So I'm relatively new to brewing, and due to a distaste for beer, have found a sweet haven in hard ciders.
I've had a lot of difficulties in the past finding information on how to brew ciders, as most of the information on the web has been about brewing beers.
My first attempt was with a friend, and we started off simple enough: Gallons of unpasteurized cider + yeast = hard cider.
Our results were decent. A nice clear brew, with plenty of flavor initially, and with some of the brew, we attempted cold distillation to make a harder drink (with decent success considering. Clean crisp and apple-y but to those that drank it without abandon, it certainly packed a punch). We bottled, we had bottles that popped, (I have yet to figure out how to kill off my yeast), and about a year later we went back to try the cider we bottled again. Tasted watery as hell.
Well, a year after that, I figured a cold distillation of the pre-fermented cider (basically freezing and draining while it melted, creating a more concentrated, sugary, apple-y cider while having mildly cider-y ice crystals remaining), and a reduction from about 20 gallons of cider to 10 gallons of my more concentrated cider, (not exactly 2-1 but tried for close) would help decrease the water content, and thus, hopefully, turn out a better flavored brew. Freeze distillation was chosen because I hadd read that heating the cider could have some interesting effects on activating the gelling properties of the pectin among other things.
The experiment went all right, except for a few small hiccups. The concentration did some wonky stuff to how the brew reacted. After a month or so with no bubbly action seen within the air lock after about 2 months, I racked with the hope of introducing more yeast and seeing what happened. Big surprise when the carbonation was indeed present in the brew, but simply due to forces I do not understand, the carbonation did not release. (BTW, the watery excess from my pre-fermentation seemed to ferment on its own possibly from wild airborne yeasts QUITE fast). It also tasted sugary, but a bit bitter, which discouraged little old second attempt me. I stuck with it though and racked every two weeks. I ended up with a cloudy but gorgeously tasting cider about 5 months in. Because it was cloudy I decided to give it a bit more time before bottling. Instead I ended up with a sour (but no bitter) brew that somehow still got notice from those I tested it upon. (most of the beer brewers I talked to said "not enough sugar" but "had some really wild complexities"). I let it sit for the rest of the year, undisturbed, until I tossed it almost exactly a year after starting it to start a fresh batch. Reading a little on the forums about how aging in bottles can really affect that taste profile, I truly regret doing so (or at the very least, I should have tried it a year later).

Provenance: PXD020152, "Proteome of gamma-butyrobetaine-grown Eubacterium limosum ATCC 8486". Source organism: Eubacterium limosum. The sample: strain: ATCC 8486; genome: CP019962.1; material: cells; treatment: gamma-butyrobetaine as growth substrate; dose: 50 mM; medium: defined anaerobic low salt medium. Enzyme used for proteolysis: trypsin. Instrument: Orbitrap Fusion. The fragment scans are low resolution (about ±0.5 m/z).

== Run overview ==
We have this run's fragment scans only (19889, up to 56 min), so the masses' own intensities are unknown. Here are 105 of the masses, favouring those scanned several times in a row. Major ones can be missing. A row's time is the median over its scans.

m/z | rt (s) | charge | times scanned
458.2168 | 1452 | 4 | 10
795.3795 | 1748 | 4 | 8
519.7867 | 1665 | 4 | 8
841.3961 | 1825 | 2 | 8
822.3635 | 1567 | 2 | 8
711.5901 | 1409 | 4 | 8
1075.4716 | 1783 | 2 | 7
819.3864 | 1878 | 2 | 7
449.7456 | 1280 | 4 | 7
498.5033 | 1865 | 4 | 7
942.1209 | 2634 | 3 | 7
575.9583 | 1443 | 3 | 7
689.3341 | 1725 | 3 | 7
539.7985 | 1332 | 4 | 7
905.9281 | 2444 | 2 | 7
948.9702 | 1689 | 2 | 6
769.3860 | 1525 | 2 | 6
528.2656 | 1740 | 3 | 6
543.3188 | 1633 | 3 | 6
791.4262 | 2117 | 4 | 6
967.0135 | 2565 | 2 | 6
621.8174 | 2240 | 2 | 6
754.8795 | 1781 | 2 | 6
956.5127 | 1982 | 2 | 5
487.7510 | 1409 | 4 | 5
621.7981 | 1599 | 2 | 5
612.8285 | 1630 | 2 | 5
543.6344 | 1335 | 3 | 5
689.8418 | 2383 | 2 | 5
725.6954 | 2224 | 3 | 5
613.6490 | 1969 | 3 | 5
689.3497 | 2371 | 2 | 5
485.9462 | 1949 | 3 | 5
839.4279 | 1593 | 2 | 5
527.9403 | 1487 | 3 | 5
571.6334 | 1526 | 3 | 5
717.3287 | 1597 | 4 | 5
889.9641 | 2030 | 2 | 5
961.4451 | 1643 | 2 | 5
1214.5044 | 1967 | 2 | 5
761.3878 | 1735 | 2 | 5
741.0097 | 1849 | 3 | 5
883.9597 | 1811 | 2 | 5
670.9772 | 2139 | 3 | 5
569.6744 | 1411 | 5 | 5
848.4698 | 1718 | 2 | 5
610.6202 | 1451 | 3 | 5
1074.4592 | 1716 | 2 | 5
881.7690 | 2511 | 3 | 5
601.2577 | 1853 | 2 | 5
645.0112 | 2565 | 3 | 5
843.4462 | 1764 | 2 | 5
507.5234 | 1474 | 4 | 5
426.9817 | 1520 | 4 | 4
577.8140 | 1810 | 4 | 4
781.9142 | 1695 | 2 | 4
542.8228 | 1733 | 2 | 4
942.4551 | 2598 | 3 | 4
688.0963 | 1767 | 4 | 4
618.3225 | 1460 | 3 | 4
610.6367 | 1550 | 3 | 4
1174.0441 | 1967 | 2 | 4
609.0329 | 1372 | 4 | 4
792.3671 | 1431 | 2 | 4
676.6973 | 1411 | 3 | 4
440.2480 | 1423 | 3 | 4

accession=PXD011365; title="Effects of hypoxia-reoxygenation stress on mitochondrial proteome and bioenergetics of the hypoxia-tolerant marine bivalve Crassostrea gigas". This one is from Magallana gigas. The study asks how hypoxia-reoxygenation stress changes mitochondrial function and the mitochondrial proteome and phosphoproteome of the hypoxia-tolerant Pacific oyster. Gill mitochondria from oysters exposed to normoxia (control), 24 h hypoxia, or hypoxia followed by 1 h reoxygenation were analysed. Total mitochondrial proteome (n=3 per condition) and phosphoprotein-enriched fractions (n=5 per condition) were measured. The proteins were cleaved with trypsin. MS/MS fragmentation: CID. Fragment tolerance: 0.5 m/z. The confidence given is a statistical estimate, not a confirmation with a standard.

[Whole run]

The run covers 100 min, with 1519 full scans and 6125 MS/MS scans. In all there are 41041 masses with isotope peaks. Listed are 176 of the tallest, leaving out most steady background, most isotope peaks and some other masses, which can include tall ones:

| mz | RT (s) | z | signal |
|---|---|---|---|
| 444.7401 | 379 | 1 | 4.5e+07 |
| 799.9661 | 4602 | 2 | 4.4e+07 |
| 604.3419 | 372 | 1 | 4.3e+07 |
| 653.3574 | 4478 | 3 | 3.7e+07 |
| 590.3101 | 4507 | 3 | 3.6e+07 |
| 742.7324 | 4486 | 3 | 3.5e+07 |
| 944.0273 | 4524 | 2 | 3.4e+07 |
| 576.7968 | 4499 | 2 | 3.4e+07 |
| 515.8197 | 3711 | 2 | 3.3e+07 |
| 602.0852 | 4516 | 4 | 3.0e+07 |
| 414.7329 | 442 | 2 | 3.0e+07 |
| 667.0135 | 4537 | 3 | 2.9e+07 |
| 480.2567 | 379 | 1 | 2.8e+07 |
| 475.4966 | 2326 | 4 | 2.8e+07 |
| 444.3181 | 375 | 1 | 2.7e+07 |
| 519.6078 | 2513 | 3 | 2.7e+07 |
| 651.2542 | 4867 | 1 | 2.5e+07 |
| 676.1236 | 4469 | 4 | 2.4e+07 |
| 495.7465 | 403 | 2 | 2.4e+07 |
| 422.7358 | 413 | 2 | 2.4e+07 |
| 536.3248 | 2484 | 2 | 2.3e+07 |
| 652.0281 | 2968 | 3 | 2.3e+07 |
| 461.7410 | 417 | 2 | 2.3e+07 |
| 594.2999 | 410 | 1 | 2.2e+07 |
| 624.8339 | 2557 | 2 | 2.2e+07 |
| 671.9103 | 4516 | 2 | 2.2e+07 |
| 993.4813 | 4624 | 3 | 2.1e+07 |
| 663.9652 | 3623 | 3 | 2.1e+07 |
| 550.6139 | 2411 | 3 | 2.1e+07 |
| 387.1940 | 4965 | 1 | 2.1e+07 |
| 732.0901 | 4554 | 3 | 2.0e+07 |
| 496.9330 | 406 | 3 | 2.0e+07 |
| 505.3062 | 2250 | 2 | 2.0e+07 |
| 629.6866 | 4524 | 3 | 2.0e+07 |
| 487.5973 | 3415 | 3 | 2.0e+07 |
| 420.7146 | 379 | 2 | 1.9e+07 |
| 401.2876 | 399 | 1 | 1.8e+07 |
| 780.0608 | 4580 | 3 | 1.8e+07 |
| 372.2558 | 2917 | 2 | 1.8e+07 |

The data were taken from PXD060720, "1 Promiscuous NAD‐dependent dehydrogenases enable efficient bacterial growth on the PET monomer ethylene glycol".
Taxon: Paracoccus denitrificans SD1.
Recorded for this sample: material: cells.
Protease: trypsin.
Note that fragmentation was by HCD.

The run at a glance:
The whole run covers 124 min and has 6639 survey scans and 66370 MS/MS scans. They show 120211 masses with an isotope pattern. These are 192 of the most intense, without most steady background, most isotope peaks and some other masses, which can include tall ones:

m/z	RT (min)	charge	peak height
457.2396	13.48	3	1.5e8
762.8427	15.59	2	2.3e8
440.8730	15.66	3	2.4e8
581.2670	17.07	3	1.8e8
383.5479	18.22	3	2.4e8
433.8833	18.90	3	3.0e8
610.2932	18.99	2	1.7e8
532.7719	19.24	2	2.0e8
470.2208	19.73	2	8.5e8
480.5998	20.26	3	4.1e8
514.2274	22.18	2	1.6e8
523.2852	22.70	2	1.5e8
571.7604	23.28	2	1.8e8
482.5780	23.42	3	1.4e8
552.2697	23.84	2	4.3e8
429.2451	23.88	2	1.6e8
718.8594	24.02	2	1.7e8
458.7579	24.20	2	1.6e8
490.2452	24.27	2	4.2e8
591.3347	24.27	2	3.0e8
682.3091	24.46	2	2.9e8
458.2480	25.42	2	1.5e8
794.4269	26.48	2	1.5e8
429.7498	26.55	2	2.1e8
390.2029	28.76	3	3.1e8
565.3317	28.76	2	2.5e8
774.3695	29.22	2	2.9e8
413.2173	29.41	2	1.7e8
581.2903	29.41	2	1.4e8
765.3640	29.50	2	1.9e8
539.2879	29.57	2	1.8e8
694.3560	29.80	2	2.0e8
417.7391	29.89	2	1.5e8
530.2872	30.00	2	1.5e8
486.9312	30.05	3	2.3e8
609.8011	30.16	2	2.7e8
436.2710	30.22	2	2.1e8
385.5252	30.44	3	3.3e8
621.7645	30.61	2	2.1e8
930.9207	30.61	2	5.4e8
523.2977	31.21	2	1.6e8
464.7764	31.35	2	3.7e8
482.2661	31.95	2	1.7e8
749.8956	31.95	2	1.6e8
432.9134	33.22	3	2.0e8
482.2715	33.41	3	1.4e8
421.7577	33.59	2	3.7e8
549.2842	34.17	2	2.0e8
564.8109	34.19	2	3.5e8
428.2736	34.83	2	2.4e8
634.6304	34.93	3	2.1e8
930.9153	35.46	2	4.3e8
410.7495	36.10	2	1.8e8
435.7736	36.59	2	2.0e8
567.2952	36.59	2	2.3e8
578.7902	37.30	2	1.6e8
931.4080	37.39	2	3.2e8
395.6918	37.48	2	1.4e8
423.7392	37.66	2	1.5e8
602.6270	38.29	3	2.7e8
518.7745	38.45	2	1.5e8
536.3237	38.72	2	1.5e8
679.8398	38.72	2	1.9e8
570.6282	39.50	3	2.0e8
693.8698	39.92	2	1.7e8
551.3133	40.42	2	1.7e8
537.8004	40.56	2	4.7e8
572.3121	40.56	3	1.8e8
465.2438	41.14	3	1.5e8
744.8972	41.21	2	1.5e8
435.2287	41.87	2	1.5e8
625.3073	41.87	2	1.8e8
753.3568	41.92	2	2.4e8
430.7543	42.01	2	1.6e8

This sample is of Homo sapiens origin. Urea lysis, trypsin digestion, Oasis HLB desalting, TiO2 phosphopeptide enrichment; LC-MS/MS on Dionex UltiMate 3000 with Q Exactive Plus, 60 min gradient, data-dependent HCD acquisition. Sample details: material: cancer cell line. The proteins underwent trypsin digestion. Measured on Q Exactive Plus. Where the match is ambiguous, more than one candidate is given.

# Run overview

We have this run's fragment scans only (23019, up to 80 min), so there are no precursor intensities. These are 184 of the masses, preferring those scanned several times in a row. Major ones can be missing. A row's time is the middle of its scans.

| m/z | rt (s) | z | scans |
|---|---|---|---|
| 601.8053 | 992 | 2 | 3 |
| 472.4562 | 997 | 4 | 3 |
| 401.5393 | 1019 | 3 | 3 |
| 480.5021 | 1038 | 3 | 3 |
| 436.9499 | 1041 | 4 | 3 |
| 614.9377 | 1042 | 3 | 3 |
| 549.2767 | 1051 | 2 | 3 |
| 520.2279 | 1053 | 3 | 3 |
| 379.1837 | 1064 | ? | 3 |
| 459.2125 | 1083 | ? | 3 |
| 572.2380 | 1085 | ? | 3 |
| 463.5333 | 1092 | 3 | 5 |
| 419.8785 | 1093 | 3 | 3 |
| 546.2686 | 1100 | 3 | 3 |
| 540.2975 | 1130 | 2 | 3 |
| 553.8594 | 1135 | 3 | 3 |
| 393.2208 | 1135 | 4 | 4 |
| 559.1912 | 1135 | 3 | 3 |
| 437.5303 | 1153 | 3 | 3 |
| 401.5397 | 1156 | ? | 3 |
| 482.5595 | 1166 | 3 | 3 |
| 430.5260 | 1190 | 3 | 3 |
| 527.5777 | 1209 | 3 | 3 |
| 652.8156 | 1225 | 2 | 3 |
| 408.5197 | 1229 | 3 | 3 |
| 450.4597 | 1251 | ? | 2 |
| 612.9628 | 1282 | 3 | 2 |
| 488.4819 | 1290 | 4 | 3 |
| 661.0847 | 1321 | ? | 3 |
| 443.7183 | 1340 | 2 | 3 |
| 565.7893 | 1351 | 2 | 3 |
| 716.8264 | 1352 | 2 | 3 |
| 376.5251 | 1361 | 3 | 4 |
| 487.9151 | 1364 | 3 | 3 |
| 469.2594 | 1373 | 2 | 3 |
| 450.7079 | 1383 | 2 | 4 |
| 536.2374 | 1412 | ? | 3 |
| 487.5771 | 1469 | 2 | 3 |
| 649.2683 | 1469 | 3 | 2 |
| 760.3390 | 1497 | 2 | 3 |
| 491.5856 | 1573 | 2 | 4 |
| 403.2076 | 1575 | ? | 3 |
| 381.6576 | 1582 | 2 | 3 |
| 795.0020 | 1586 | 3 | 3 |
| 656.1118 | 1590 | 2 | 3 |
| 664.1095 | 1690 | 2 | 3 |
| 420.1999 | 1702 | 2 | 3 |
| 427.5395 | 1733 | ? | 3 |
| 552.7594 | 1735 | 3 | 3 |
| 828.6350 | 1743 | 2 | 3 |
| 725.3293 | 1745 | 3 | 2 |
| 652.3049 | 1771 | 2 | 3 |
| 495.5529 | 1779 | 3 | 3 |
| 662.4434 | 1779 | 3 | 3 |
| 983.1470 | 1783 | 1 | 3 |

So this year, it's back to the drawing board. Doing much the same as the second attempt, but with the first racking closer to the 3-4 month mark (just did the first racking at about a week and a half ago), but am hoping to add sugar at future racking intervals, possibly by using a mixture of raw sugar and apple juice (basically as a medium closer to the cider I started with, rather than diluting with water).
A secondary experiment is going with 3 gallons of Pomegranate juice with additional raw sugar (no concentrating), which seems relatively promising thus far.
Using WP720 yeast this year, mainly choosing it on the fact that a mead yeast might deal with a syrupy starter better, but Mostly with this project I'm heading into no mans land from what I can see, and am just having fun with it.
I'm more than happy to take any advice you all might have, especially if you have any about the addition of sugars, and anything that might help me in killing of my yeast and stopping the brewing when it's time (obviously something I haven't done well the first time 'round).
But anyhow, Hello!